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As an investor, you’ll eventually need to make all sorts of decisions — and some will be difficult. But there’s one choice you can make that can be relatively easy: reinvesting stock dividends.
Small Business Saturday is gaining in popularity, according to a new survey by the National Federation of Independent Business (NFIB).
It may be that Arizonans know more about who is the secretary of state than the treasurer.
Let the countdown begin! As of today, it’s officially T-minus (take 25, then subtract today’s date) days until Christmas. Are the stockings hung? Lights up? Christmas cards in the mail? Regardless if you’re prepared or not, the “most wonderful time of the year” is in full swing.
Readers of this newspaper might like to know how the federal government’s monetary and fiscal policies will affect them.
Joseph B. Ortiz, of the financial services firm Edward Jones, wants to help local Certified Public Accountants (CPAs) meet their professional education requirements. To do that, he is hosting a continuing education seminar for these professionals on Tax Update for Small and Medium-sized Businesses and Their Owners (BTAX) on Wednesday, Dec. 11 from noon to 3 p.m. at 4902 E. Warner Road, Suite 1, in Ahwatukee.
Wells Fargo will conduct a ground breaking ceremony on Wednesday, Dec. 11, as it formally announces plans to double the size of its current facilities at the Ocotillo Corporate Center, 2600 S. Price Road. Wells Fargo will invest approximately $125 million to expand its current facilities by 410,000 square feet, which will allow the company to further invest in the community and bring more of its area team members to Chandler.
After an extensive search and multiple interviews, the Ahwatukee Recreation Center’s independent interview committee has named Amy Nicholls as its new general manager.
A free-market advocacy group claims that the decision by Gov. Jan Brewer to expand the state's Medicaid program will immediately increase the number of people in the program by nearly 90 percent.
While Black Friday and Cyber Monday are gone, that doesn’t mean our holiday shopping is done.
Now that another year is ending, it’s a good time to take stock of where you are on your journey toward financial security. Of course, you could find many different “measuring sticks” to assess your progress, but you can certainly gain considerable information just by asking yourself some basic questions.
The holidays are here. If you have the financial resources to provide a comfortable life for your family, you have reason to be thankful. And if you can afford to share some of your “bounty” with charitable organizations, you may want to be as generous as possible — because your gifts may allow you to both give and receive.
Credit scores are made up of a complex algorithm that can, at times, seem inexplicable. Often things that seem financially responsible can in fact lower your credit score. Answer the few questions below to test your credit IQ — the answers may surprise you.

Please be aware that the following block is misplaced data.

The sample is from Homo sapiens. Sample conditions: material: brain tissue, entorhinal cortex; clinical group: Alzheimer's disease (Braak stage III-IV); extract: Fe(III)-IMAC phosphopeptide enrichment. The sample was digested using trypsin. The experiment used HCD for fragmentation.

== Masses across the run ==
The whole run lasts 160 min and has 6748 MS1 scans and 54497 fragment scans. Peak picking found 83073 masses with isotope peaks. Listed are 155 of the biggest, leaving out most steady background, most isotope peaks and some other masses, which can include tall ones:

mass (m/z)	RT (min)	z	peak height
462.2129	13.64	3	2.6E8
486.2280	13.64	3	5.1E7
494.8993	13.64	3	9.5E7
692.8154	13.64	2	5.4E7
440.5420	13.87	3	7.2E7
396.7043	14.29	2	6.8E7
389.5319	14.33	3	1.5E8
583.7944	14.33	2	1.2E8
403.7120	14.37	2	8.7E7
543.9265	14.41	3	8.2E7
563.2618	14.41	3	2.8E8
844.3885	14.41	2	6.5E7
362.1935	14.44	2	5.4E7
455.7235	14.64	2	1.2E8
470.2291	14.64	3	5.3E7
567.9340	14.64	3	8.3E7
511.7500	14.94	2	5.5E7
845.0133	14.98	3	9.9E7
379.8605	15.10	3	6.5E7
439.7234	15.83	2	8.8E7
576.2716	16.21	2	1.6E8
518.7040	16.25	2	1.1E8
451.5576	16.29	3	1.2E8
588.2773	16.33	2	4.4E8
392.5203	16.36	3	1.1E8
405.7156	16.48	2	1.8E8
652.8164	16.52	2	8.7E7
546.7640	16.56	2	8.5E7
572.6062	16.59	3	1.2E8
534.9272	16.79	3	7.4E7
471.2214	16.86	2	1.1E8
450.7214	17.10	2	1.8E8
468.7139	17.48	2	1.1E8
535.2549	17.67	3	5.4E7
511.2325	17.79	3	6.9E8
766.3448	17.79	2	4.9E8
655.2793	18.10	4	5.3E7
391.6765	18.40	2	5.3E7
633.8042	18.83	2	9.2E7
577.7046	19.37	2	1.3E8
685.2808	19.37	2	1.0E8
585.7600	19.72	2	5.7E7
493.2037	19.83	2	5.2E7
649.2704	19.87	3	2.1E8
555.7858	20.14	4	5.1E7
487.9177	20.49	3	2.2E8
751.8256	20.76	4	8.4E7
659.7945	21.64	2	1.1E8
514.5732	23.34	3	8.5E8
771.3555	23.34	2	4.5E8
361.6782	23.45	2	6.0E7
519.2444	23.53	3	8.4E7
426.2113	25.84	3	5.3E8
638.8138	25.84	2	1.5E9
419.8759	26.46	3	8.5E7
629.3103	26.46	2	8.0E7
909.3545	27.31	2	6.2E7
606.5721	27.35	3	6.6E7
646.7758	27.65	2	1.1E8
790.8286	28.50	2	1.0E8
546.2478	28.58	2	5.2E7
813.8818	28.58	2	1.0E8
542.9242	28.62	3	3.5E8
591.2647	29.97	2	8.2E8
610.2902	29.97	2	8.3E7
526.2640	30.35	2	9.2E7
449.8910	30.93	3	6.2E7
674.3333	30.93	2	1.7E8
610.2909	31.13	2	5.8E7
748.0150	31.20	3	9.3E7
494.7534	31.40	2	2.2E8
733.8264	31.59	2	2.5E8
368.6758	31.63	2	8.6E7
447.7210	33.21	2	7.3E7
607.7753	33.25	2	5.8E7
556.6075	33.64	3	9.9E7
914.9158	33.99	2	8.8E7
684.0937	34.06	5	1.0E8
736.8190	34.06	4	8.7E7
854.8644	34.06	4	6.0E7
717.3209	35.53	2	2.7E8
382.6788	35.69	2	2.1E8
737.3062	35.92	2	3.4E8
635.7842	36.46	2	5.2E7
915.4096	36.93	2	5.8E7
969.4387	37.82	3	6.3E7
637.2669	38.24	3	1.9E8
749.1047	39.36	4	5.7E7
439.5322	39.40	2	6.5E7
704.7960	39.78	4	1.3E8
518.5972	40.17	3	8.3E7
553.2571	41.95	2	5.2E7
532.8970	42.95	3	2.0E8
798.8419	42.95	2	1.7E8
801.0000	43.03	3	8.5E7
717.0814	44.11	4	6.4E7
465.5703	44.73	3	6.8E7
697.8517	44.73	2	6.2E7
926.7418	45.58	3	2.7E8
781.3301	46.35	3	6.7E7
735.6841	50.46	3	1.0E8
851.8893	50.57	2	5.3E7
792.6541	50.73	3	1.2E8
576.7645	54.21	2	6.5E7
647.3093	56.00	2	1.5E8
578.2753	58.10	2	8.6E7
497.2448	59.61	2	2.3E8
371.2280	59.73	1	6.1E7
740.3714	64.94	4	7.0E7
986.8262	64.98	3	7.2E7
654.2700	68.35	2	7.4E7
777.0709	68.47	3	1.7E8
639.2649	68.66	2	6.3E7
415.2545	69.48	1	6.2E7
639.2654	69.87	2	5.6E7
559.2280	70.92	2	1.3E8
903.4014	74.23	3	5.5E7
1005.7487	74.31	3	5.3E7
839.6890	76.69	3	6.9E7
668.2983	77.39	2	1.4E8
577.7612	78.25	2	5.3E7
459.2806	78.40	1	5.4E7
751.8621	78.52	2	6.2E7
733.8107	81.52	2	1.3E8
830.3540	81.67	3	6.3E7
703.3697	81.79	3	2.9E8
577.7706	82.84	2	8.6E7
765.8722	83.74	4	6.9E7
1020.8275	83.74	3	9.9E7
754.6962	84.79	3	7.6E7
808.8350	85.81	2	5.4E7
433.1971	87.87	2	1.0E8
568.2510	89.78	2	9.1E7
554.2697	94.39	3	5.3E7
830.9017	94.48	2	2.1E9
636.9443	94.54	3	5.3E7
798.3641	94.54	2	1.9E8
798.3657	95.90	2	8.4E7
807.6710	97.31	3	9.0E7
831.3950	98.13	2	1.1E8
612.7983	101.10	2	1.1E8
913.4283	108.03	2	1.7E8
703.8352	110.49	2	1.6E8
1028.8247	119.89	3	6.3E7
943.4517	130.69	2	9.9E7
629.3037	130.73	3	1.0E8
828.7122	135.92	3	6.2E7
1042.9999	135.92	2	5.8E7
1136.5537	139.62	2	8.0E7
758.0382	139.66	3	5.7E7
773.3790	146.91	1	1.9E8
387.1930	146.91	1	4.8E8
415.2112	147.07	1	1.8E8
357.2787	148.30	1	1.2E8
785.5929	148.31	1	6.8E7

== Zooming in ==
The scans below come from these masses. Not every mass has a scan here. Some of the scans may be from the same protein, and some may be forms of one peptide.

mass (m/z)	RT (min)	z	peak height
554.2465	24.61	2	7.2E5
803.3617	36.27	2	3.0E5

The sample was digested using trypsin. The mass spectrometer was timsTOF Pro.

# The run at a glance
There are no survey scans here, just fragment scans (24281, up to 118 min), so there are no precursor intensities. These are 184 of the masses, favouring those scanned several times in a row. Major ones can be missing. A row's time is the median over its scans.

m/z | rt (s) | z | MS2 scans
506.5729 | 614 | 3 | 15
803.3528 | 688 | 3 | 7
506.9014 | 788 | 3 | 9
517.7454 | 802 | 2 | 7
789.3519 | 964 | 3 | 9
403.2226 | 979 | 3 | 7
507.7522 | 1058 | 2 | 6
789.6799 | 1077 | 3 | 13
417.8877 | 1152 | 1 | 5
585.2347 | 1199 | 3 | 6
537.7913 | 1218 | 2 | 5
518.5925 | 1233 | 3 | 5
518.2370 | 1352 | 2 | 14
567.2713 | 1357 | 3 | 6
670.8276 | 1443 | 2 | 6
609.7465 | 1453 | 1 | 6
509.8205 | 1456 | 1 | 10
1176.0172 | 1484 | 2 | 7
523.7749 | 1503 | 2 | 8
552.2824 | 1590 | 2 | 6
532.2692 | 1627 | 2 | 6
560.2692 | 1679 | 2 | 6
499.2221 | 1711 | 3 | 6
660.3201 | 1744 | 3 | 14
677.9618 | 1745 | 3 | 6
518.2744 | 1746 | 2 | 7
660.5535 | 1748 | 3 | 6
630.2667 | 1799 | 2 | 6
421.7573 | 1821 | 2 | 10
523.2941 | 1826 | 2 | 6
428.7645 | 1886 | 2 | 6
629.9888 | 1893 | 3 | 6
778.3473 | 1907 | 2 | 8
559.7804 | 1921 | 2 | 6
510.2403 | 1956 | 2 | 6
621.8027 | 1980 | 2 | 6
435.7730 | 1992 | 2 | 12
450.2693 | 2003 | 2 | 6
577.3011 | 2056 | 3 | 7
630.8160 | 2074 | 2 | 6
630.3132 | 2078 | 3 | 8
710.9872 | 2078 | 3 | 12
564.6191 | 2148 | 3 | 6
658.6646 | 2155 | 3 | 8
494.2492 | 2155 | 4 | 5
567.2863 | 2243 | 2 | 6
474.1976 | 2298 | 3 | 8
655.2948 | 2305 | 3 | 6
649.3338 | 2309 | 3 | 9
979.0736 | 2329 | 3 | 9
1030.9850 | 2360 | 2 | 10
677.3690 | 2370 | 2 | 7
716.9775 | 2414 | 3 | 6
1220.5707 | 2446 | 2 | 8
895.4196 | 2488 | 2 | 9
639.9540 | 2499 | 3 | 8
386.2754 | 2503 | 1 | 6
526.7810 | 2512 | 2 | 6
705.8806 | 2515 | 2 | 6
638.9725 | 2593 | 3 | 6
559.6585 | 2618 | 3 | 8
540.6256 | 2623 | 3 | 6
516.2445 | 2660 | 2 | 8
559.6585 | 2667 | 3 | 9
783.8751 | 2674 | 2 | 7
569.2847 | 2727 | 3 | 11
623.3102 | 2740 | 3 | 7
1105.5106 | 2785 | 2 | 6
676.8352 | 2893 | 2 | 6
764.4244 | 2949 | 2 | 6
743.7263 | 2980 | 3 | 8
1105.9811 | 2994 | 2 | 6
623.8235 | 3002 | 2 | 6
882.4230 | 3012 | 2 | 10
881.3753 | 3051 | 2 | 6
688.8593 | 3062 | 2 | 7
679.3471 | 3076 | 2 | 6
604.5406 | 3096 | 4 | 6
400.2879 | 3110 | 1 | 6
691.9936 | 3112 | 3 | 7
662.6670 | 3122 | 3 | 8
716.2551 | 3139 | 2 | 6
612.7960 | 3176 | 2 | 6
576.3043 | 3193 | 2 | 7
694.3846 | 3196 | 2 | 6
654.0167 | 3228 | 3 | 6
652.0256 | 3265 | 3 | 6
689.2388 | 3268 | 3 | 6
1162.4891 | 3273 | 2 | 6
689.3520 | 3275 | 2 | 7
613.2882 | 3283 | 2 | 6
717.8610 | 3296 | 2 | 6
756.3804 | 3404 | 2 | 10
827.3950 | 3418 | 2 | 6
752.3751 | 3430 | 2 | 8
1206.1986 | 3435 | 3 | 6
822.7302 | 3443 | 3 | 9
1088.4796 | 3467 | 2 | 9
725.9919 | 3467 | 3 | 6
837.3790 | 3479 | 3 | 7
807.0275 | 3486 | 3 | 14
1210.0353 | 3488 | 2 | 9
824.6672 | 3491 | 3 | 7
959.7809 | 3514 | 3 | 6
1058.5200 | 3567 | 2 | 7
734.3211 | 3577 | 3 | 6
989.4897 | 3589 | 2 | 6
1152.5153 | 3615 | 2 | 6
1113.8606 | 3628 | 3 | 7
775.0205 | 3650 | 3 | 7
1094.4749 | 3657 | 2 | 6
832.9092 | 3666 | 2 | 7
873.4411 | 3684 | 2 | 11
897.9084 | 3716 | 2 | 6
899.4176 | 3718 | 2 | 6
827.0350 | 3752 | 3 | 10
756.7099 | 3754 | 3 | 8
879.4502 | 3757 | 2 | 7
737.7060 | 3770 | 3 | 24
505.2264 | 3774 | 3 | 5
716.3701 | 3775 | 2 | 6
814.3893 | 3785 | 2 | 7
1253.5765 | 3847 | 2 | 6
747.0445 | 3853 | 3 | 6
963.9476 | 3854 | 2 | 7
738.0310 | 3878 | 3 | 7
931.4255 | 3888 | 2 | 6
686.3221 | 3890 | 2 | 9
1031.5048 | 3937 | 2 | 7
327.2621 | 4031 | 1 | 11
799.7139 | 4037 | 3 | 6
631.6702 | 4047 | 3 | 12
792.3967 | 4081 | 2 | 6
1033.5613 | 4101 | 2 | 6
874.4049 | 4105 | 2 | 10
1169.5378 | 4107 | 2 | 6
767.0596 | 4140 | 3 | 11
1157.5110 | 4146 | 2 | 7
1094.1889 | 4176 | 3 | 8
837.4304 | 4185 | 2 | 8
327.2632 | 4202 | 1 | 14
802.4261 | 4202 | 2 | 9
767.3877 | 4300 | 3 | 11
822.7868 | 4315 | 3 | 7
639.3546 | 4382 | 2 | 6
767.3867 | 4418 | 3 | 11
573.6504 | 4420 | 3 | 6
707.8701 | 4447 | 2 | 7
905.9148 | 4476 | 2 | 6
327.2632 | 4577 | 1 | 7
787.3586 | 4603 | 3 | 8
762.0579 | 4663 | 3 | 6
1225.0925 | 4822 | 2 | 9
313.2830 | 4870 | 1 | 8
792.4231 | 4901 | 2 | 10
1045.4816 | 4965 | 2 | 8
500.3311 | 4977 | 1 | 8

Veterans can benefit from their service to our county with special mortgage financing options.
The state Court of Appeals will decide whether groups that run commercials publicly criticizing elected officials and candidates right before an election have to disclose their donors.
A hearing into whether Attorney General Tom Horne violated state campaign finance laws is being pushed back because of a murder case.
Are you a member of the “Sandwich Generation?” This designation — which applies to people caring for their aging parents while supporting their own children — may be applicable to you if you’re either a younger baby boomer, born in the late 1950s or early 1960s, or an older member of “Generation X,” born in the mid-1960s. But any way you slice it, being in the “Sandwich” group is probably going to present you with some challenges, particularly of the financial kind — so you’ll need to make the right moves.
Every family looks forward to the day when the “big envelope” arrives in the mail announcing an acceptance into their child’s college of choice. After the rounds of congratulations and phone calls to family and friends comes the reality of financing four years of tuition, room, board, books and living expenses. How will you pay for college? Understanding the sources of college funding is an important component of your college plan.
The state’s charter schools are demanding more money from taxpayers, to the tune of $135 million a year.
Logic, it turns out, isn’t always the way to go, at least not for Kenny Loggins.
3961 E. Chandler Blvd., No. 111-134
Q: What type business do you represent?
According to a recent survey by financial services firm Edward Jones, some Americans are planning to hold on to their wallets this holiday season.
The state’s jobless rate dropped last month — but just a bit — indicating that Arizona’s recovery is languishing.
The Mountain Pointe High School Band Boosters will host its inaugural Giant Parking Lot Sale, 4201 E. Knox Road, from 7 a.m. to 1 p.m. on Saturday, Dec. 7. The Band Boosters will provide all the advertising and signs, plus sell concessions. This is for booster organizations only.